The evolution of IBV variant strains in Malaysia was illustrated by the presence of IBV isolates in Group 2 (IBS037A/2014, IBS037B/2014, IBS051/2014, and IBS180/2015). Firstly, the cleavage recognition motif R-R-V-R-R was detected in IBV isolates in Group 2. These cleavage motifs have not been reported before. Jackwood et al. (21) reported that the cleavage motifs of IBV strains may have geographic relationships. The unique cleavage motifs of T-R-R-R-R (V18/91, N1/88), R-R-S-G-R (N2/75), and H-R-R-G-R (Q3/88) presented only in Australia, and a unique cleavage motif, H-R-F-R-R, was recorded for IBVs in California (CAV 56b, CAV1686) (22). In the present study, R-R-V-R-R is probably the native cleavage motif of IBV variant strains in Malaysia. This result is consistent with a previous study by Zulperi et al. (42) that detected the cleavage recognition motif R-R-V-R-R in a V9/04 isolate. Secondly, the phylogenetic and PASC analysis of the S1 sequence also revealed that IBV isolates in Group 2 were clustered into Malaysian variant strains (Fig. 2) and shared 91.62% nucleotide similarity and 89.09% amino acid similarity to the Malaysian variant strain (Table 6). Moreover, they were distinctly separated from other reference strains (shared 68%–76% nucleotide similarity and 67%–77% amino acid similarity; Table 6). Unlike other isolates in Group 1, the mutations in gene 3b and the deletion of six nucleotides in the intergenic region were detected in the IBS142/2015 isolate. In addition, the IBS142/2015 isolate owned a unique cleavage motif, R-R-Y-R-R, which had not been reported before. Moreover, the IBS142/2015 isolate is the first IBV sequenced that originated from Sarawak state located at East Malaysia (Borneo Island), indicating that the IBS142/2015 isolate is probably a local QX strain found in East Malaysia. This study has provided information on the evolution of IBV in five different states in Malaysia since the first molecular detection of two variant IBV isolates in 1995 and 2004. Further studies on these isolates will able to provide information on the effectiveness of the current vaccines against these isolates, as Massachusetts-based vaccines are unable to give full protection against IBV QX or QX-like strains.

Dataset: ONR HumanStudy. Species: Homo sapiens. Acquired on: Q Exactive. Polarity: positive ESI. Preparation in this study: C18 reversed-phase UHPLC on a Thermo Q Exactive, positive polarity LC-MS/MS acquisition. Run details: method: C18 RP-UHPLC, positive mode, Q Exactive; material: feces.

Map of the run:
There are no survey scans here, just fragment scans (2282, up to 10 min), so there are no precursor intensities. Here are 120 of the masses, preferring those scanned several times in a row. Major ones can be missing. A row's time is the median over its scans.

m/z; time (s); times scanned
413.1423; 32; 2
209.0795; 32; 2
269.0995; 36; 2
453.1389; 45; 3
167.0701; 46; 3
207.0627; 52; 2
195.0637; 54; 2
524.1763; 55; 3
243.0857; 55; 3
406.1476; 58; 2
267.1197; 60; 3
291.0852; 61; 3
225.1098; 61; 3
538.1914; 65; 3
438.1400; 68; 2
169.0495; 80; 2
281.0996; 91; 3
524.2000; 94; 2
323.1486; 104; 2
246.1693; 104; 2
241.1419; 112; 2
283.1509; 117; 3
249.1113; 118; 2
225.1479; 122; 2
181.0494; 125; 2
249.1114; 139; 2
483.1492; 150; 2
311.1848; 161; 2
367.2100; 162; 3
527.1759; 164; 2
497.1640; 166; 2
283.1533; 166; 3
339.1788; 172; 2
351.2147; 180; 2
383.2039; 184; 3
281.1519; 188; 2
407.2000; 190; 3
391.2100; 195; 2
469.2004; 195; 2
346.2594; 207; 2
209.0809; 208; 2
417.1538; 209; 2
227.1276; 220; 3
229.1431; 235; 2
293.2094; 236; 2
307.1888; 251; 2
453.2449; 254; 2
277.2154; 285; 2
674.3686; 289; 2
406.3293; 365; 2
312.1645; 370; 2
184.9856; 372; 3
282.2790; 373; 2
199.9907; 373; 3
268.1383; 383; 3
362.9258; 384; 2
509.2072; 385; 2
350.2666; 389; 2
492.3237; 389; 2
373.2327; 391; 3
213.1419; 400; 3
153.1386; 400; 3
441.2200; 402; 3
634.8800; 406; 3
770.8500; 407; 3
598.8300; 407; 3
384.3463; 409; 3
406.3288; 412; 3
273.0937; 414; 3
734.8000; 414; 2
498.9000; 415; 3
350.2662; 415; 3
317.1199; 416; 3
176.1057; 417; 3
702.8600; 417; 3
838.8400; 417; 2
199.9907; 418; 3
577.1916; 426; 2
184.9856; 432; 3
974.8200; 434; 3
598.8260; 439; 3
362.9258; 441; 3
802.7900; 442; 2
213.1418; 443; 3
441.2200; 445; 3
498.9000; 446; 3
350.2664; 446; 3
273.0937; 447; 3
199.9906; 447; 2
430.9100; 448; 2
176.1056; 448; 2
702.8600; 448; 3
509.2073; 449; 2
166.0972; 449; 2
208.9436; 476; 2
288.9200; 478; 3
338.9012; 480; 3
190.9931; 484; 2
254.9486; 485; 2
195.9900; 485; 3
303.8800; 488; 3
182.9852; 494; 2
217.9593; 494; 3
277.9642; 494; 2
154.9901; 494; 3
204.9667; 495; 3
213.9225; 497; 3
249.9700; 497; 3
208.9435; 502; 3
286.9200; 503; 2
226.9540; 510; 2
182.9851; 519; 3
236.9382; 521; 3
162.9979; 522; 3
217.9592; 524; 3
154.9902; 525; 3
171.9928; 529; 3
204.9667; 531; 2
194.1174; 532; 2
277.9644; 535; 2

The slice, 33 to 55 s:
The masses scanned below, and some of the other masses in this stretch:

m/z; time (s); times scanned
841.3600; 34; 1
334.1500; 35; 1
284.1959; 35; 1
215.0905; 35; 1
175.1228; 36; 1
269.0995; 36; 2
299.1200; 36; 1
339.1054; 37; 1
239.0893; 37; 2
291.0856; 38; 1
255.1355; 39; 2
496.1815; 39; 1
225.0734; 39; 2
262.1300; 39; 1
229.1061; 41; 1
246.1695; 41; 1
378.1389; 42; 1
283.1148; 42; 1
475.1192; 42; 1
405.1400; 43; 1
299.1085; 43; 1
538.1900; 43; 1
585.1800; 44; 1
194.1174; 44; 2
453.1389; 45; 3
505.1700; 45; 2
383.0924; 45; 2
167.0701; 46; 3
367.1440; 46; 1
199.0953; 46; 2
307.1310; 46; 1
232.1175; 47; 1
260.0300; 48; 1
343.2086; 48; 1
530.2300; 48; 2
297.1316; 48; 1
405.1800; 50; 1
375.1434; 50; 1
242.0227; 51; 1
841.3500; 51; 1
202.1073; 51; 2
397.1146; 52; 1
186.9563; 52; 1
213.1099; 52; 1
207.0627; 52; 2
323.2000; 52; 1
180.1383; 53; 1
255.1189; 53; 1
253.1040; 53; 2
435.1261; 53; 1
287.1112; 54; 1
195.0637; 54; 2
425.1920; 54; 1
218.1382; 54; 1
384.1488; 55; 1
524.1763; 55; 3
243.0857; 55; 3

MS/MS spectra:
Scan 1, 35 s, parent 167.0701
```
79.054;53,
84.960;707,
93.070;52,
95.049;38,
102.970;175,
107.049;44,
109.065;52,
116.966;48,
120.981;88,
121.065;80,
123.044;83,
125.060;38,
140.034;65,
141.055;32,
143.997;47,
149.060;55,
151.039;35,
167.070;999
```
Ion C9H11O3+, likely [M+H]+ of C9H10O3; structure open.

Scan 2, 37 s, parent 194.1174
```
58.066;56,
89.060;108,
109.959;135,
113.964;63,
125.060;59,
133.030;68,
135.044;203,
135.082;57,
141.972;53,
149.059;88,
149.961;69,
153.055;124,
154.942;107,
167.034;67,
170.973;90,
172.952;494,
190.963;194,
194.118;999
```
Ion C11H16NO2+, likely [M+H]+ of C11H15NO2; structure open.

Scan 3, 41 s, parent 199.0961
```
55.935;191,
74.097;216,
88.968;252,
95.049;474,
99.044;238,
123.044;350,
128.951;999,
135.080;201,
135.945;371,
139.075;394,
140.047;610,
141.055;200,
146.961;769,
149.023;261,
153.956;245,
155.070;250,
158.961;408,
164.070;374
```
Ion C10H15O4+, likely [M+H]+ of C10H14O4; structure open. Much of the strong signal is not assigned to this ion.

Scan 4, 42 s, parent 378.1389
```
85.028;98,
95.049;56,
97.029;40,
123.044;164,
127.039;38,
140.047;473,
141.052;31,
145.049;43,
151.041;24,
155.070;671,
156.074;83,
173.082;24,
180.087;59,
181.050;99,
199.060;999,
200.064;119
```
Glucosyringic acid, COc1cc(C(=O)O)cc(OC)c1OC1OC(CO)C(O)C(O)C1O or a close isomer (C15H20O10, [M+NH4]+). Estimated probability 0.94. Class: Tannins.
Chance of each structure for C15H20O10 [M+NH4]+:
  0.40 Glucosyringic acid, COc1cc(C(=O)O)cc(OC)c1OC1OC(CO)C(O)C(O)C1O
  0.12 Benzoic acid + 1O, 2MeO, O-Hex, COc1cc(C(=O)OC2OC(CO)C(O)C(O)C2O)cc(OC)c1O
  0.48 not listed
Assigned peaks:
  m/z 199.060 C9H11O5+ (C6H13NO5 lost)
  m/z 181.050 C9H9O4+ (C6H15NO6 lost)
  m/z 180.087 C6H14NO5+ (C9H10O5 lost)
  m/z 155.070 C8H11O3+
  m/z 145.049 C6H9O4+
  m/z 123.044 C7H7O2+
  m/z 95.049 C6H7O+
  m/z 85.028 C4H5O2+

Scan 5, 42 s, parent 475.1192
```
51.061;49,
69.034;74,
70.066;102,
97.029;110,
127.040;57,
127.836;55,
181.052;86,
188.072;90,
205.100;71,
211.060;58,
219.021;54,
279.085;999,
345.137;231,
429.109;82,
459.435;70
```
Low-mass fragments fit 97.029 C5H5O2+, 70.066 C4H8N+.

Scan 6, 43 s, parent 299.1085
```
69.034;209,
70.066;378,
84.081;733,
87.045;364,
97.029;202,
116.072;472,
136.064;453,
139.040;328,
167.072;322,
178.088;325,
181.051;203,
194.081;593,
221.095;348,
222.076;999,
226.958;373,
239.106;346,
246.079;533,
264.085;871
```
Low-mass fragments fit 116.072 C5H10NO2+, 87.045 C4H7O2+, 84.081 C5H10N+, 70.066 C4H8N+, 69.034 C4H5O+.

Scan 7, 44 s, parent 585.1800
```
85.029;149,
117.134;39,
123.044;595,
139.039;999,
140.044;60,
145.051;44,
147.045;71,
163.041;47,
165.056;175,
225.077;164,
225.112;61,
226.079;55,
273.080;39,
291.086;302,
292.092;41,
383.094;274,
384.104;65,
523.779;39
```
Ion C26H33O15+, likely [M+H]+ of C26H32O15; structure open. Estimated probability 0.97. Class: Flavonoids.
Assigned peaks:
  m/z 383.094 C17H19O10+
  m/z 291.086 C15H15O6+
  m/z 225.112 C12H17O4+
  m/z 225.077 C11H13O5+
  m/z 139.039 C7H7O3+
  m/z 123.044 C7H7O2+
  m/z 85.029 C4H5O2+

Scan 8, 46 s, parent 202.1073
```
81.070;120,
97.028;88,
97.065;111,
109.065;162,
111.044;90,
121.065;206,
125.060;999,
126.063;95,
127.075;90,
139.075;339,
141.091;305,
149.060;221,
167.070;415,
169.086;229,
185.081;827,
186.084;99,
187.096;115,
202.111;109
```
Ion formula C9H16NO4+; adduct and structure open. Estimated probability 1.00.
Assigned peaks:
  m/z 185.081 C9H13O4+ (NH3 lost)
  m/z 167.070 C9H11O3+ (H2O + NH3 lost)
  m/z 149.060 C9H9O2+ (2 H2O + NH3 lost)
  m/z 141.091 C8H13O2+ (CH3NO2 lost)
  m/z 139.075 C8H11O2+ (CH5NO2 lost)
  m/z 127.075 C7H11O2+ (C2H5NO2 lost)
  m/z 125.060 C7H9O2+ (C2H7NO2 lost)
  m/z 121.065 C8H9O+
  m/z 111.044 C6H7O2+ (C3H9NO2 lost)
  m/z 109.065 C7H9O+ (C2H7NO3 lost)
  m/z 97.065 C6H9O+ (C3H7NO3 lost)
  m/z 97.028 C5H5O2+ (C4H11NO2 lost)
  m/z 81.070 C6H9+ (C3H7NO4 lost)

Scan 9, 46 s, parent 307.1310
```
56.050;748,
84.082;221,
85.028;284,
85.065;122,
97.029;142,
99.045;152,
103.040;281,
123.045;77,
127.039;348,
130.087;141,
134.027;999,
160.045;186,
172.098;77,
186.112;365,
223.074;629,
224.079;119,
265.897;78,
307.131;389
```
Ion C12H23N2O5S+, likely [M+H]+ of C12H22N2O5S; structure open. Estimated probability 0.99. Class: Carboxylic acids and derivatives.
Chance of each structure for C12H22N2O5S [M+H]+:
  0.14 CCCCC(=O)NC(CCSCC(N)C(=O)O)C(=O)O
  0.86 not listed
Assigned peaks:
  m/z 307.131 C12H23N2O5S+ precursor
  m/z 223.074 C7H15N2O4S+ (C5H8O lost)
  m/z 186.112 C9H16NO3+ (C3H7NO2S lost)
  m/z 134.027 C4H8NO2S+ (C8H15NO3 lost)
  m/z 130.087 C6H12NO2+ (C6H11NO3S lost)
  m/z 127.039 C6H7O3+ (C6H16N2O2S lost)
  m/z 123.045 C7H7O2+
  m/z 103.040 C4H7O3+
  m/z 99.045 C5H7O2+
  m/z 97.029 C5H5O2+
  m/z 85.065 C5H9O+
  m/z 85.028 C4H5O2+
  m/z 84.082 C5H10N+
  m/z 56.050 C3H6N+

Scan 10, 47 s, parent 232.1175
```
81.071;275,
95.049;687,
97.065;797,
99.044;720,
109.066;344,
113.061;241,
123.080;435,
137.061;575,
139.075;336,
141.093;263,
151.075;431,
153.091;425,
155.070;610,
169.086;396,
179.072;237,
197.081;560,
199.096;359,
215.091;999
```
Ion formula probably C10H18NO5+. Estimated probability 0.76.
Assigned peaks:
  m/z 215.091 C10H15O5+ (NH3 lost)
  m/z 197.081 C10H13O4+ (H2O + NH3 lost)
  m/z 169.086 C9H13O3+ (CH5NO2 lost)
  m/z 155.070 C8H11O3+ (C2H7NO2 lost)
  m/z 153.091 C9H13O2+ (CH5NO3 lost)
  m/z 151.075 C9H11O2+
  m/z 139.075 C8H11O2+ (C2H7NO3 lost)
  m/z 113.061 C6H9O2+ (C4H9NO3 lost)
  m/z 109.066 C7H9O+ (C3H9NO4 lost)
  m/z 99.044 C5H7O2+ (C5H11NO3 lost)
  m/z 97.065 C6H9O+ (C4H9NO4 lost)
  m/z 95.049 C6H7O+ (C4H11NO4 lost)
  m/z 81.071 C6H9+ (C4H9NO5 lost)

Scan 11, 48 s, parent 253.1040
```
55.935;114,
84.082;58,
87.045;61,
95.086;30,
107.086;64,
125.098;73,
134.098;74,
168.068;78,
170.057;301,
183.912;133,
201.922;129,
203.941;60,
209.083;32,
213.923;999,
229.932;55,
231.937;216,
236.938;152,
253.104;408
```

In conclusion, the analysis of nucleotide and amino acid sequences of partial genomic sequence illustrated an insertion mutation at the S1 and 3b proteins, and viral recombinations detected in genes 5a, 5b, and a part of genes M and N, thus contributing to occurrence of the IBV QX-like genotype in Malaysia. This study has provided valuable information on the evolution of IBV in Malaysia.

Abbreviations

E = small membrane envelope protein; IB = infectious bronchitis; IBV = infectious bronchitis virus; M = membrane glycoprotein; N = nucleoprotein; NGS = next-generation sequencing; PASC = pairwise sequence comparison; PI = postinoculation; rt-PCR = real-time polymerase chain reaction; RT-PCR = reverse-transcription PCR; S = spike glycoprotein; SPF = specific-pathogen-free

ACKNOWLEDGMENTS

This study was supported by an Institute of Bioscience, Higher Institution Centre of Excellence grant (IBS HICoE 6369101) from the Ministry of Higher Education, Government of Malaysia. N.P. K. was supported by the PhD program under VietNam International Education Development, Ministry of Education and Training in VietNam.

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© 2017 American Association of Avian Pathologists
N. P. Khanh, S. W. Tan, S. K. Yeap, D. A. Satharasinghe, M. Hair-Bejo, T. N. Bich, and A. R. Omar "Molecular Characterization of QX-Like and Variant Infectious Bronchitis Virus Strains in Malaysia Based on Partial Genomic Sequences Comprising the S-3a/3b-E-M-Intergenic Region-5a/5b-N Gene Order," Avian Diseases 61(4), 442-452, (25 August 2017). https://doi.org/10.1637/11637-032817-Reg.1
Received: 28 March 2017; Accepted: 1 August 2017; Published: 25 August 2017